The Trouble With Egypt

The Trouble With Egypt

by Karim Abuawad

Since the night the Tunisian people forced their dictator to flee the North African country, I’ve been hearing people anticipating that the same fate would fall on the Egyptian president Hosni Mubarak. In fact, the similarities abound between the situation in Tunisia and in Egypt: Tunisia’s Zain Bin Ali ruled for 23 years, Mubarak has been in power for 29, both of them amassed enormous fortunes, both have created “royal families” that rule so-called republics, both of them have been indifferent to the high level of unemployment (especially among highly qualified people and university graduates), and, finally, both had governments which for years have been described as “governments of businessmen.”

It is also worth mentioning that Egypt and Tunisia are countries that have well developed civil societies that are politically mature. This is important because these ingredients could mean the difference between the establishment of more democratic societies and utter chaos. READ MORE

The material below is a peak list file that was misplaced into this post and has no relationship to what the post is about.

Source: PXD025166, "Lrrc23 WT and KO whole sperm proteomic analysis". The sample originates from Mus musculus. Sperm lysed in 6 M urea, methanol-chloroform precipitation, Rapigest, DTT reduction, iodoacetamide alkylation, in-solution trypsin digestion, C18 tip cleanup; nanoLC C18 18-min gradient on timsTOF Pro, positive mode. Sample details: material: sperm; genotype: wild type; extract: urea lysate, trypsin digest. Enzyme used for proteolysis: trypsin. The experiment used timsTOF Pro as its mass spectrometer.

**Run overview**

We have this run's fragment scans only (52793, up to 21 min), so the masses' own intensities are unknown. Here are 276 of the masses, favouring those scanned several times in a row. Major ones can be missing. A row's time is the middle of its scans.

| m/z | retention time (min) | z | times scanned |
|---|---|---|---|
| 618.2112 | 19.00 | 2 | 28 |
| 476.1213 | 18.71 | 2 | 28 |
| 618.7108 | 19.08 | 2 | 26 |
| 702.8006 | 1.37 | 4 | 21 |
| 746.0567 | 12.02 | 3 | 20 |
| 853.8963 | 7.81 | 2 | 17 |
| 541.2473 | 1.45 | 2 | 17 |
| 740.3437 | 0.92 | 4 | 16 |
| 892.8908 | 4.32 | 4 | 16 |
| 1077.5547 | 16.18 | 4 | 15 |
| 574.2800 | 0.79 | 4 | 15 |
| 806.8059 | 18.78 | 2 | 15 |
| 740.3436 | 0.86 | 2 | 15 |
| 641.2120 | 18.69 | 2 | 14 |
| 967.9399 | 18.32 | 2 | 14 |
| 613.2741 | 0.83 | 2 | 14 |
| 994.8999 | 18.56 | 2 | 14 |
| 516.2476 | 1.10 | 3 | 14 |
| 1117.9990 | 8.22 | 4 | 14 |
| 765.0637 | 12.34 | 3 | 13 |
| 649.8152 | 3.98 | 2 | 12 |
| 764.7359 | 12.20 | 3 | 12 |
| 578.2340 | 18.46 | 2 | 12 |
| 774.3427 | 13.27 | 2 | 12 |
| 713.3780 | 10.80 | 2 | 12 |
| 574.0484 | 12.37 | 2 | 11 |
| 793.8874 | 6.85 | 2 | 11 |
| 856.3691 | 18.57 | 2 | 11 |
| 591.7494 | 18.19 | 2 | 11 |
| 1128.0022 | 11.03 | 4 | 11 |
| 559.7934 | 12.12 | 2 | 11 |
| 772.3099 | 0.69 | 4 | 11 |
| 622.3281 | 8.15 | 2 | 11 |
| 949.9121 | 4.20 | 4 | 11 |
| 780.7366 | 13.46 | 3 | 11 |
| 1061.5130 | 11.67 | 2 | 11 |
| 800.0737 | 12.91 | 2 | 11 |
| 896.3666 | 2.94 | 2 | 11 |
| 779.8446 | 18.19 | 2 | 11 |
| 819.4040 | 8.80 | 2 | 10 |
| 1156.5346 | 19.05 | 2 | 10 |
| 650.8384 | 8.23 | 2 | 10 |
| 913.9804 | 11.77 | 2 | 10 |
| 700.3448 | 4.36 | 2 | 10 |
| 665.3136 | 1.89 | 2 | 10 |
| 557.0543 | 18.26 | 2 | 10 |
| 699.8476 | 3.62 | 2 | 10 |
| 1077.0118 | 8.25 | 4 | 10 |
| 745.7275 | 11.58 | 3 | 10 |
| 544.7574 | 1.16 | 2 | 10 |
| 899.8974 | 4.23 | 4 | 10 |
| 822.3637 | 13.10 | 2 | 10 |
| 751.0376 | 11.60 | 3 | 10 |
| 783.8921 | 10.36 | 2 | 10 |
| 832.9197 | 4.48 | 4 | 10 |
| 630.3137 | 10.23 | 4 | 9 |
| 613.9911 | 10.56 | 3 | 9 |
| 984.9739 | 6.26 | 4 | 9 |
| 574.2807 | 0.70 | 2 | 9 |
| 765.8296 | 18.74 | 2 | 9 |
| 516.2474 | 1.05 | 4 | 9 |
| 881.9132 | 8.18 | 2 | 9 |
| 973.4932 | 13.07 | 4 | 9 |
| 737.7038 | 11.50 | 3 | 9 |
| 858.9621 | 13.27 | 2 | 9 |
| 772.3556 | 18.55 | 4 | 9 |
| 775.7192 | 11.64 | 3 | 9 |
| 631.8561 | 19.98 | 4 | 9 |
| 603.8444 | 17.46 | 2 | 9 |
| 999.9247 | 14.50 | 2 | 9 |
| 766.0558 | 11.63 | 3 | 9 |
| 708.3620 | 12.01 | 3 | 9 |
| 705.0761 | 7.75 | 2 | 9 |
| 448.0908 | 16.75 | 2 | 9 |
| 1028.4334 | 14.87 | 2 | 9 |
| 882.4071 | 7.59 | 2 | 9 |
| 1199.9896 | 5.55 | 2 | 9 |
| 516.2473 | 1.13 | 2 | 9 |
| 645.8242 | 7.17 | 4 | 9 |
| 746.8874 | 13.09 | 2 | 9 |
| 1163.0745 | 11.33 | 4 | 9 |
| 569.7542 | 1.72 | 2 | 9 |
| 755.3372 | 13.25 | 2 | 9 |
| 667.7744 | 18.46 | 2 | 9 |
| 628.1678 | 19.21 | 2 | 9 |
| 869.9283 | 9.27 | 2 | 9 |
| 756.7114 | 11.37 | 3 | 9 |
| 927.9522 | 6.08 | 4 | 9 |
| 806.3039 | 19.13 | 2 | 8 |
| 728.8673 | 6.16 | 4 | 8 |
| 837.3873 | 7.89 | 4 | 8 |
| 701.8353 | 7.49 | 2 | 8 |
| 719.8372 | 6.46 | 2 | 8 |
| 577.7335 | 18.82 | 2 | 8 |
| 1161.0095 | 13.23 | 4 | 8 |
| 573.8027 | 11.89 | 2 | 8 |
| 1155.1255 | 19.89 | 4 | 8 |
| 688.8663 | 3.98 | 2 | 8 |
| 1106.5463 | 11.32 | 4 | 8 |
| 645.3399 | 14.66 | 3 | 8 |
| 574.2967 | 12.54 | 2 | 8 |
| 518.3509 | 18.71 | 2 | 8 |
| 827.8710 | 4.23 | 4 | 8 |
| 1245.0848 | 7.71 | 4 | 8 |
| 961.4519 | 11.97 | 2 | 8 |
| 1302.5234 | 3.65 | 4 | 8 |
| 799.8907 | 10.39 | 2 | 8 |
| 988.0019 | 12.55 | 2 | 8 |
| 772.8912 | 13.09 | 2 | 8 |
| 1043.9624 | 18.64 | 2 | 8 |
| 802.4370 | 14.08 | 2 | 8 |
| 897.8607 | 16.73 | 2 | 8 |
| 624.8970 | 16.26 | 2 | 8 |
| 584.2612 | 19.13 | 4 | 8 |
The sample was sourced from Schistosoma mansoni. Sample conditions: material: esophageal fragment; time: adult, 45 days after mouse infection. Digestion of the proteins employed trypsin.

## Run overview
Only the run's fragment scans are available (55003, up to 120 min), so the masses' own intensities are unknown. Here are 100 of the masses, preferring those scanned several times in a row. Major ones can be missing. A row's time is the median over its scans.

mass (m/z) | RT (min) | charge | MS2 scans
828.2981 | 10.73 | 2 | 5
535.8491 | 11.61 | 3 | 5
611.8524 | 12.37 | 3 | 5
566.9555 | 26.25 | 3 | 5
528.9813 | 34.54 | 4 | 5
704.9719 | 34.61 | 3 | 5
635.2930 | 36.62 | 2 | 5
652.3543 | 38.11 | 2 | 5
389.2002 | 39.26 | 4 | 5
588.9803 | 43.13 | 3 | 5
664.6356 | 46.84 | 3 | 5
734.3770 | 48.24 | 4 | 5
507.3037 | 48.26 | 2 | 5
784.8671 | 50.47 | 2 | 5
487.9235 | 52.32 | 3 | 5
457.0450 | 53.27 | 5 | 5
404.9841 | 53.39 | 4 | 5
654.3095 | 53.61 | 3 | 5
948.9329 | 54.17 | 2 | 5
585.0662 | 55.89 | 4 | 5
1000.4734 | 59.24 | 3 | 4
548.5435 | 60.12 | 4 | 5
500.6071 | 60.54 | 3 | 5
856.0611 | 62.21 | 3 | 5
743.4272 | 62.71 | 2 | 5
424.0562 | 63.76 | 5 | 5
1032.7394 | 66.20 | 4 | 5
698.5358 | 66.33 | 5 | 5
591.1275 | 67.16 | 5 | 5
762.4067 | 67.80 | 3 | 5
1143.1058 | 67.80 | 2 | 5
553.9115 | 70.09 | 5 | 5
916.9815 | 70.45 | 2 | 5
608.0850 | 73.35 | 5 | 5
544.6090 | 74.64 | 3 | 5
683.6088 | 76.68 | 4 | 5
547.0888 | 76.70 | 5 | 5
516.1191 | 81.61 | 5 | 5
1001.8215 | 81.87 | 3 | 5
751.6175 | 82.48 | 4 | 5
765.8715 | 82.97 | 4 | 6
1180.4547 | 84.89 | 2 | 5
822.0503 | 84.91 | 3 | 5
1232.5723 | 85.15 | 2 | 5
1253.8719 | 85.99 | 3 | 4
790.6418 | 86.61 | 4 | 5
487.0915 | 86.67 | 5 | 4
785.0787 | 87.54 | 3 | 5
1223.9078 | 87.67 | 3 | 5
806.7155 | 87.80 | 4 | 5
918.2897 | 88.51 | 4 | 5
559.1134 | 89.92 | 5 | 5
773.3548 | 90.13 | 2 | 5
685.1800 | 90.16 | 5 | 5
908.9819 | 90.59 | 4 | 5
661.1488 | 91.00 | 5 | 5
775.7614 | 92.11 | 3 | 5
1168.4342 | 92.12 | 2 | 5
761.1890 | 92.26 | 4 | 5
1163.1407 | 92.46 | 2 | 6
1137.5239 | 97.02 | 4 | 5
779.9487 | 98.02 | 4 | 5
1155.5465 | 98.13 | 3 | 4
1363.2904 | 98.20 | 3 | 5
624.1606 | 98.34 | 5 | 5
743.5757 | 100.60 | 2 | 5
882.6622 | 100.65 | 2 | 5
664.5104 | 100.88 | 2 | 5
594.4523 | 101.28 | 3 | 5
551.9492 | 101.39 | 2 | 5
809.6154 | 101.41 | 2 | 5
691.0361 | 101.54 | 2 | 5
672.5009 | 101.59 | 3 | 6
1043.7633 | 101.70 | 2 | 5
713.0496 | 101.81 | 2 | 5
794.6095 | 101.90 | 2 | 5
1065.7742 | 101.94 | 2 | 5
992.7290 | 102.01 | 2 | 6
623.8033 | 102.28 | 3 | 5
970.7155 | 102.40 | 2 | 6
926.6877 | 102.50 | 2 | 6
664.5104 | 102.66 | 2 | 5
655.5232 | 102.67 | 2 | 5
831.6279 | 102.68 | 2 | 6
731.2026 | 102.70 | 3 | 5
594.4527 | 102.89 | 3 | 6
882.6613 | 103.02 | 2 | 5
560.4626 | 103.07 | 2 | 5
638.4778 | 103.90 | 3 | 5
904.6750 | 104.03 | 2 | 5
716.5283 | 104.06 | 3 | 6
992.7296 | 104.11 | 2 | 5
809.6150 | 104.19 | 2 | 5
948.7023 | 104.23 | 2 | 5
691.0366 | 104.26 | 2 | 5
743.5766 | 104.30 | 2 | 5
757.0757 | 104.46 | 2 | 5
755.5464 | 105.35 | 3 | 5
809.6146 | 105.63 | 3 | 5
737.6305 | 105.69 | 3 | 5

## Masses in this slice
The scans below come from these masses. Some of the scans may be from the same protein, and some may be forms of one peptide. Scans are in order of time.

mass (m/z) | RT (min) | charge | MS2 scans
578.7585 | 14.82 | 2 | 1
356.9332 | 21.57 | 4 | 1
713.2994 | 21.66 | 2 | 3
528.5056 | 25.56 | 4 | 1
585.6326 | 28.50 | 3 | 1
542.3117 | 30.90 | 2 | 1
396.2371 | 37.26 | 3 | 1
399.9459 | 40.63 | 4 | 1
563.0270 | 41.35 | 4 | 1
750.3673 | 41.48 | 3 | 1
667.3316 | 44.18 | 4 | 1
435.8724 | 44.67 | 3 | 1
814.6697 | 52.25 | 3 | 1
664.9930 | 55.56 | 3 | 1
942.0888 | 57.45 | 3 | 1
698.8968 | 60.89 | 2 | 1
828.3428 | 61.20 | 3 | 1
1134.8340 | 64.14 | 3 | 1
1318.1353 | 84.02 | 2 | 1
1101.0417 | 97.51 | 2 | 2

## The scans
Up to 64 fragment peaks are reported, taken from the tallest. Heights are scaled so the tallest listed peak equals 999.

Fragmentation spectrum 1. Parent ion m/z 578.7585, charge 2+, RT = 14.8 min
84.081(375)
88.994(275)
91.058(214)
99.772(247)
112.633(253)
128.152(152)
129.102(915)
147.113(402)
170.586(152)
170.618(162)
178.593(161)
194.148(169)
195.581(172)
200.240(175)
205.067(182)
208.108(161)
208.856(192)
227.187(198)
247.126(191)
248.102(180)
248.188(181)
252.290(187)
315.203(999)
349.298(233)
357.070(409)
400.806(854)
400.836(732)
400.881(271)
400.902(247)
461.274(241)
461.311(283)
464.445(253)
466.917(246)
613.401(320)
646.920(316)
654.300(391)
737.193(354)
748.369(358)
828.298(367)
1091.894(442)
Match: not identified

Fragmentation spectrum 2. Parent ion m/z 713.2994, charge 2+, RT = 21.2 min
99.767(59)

What Would a New Egypt Look Like?

What Would a New Egypt Look Like?

by Alejandro Moreiras

If Hosni Mubarak vacates his Presidential seat to make way for free elections in Egypt, what would a new government look like?

At the moment the figures most likely to capture a leadership position in such a scenario are Omar Suleiman and Mohamed El Baradei. Suleiman is an old hat, Mubarak just made him Vice-President (a post that did not previously exist) in the hope to appease the massive protesting crowds. People like him, he has the reputation of a moral man, and before these demonstrations he was considered a possibility for succession, he or the son Gamal Mubarak. But as recently as this was, it was another time. In the past two weeks the social and political climate in Egypt has changed dramatically. READ MORE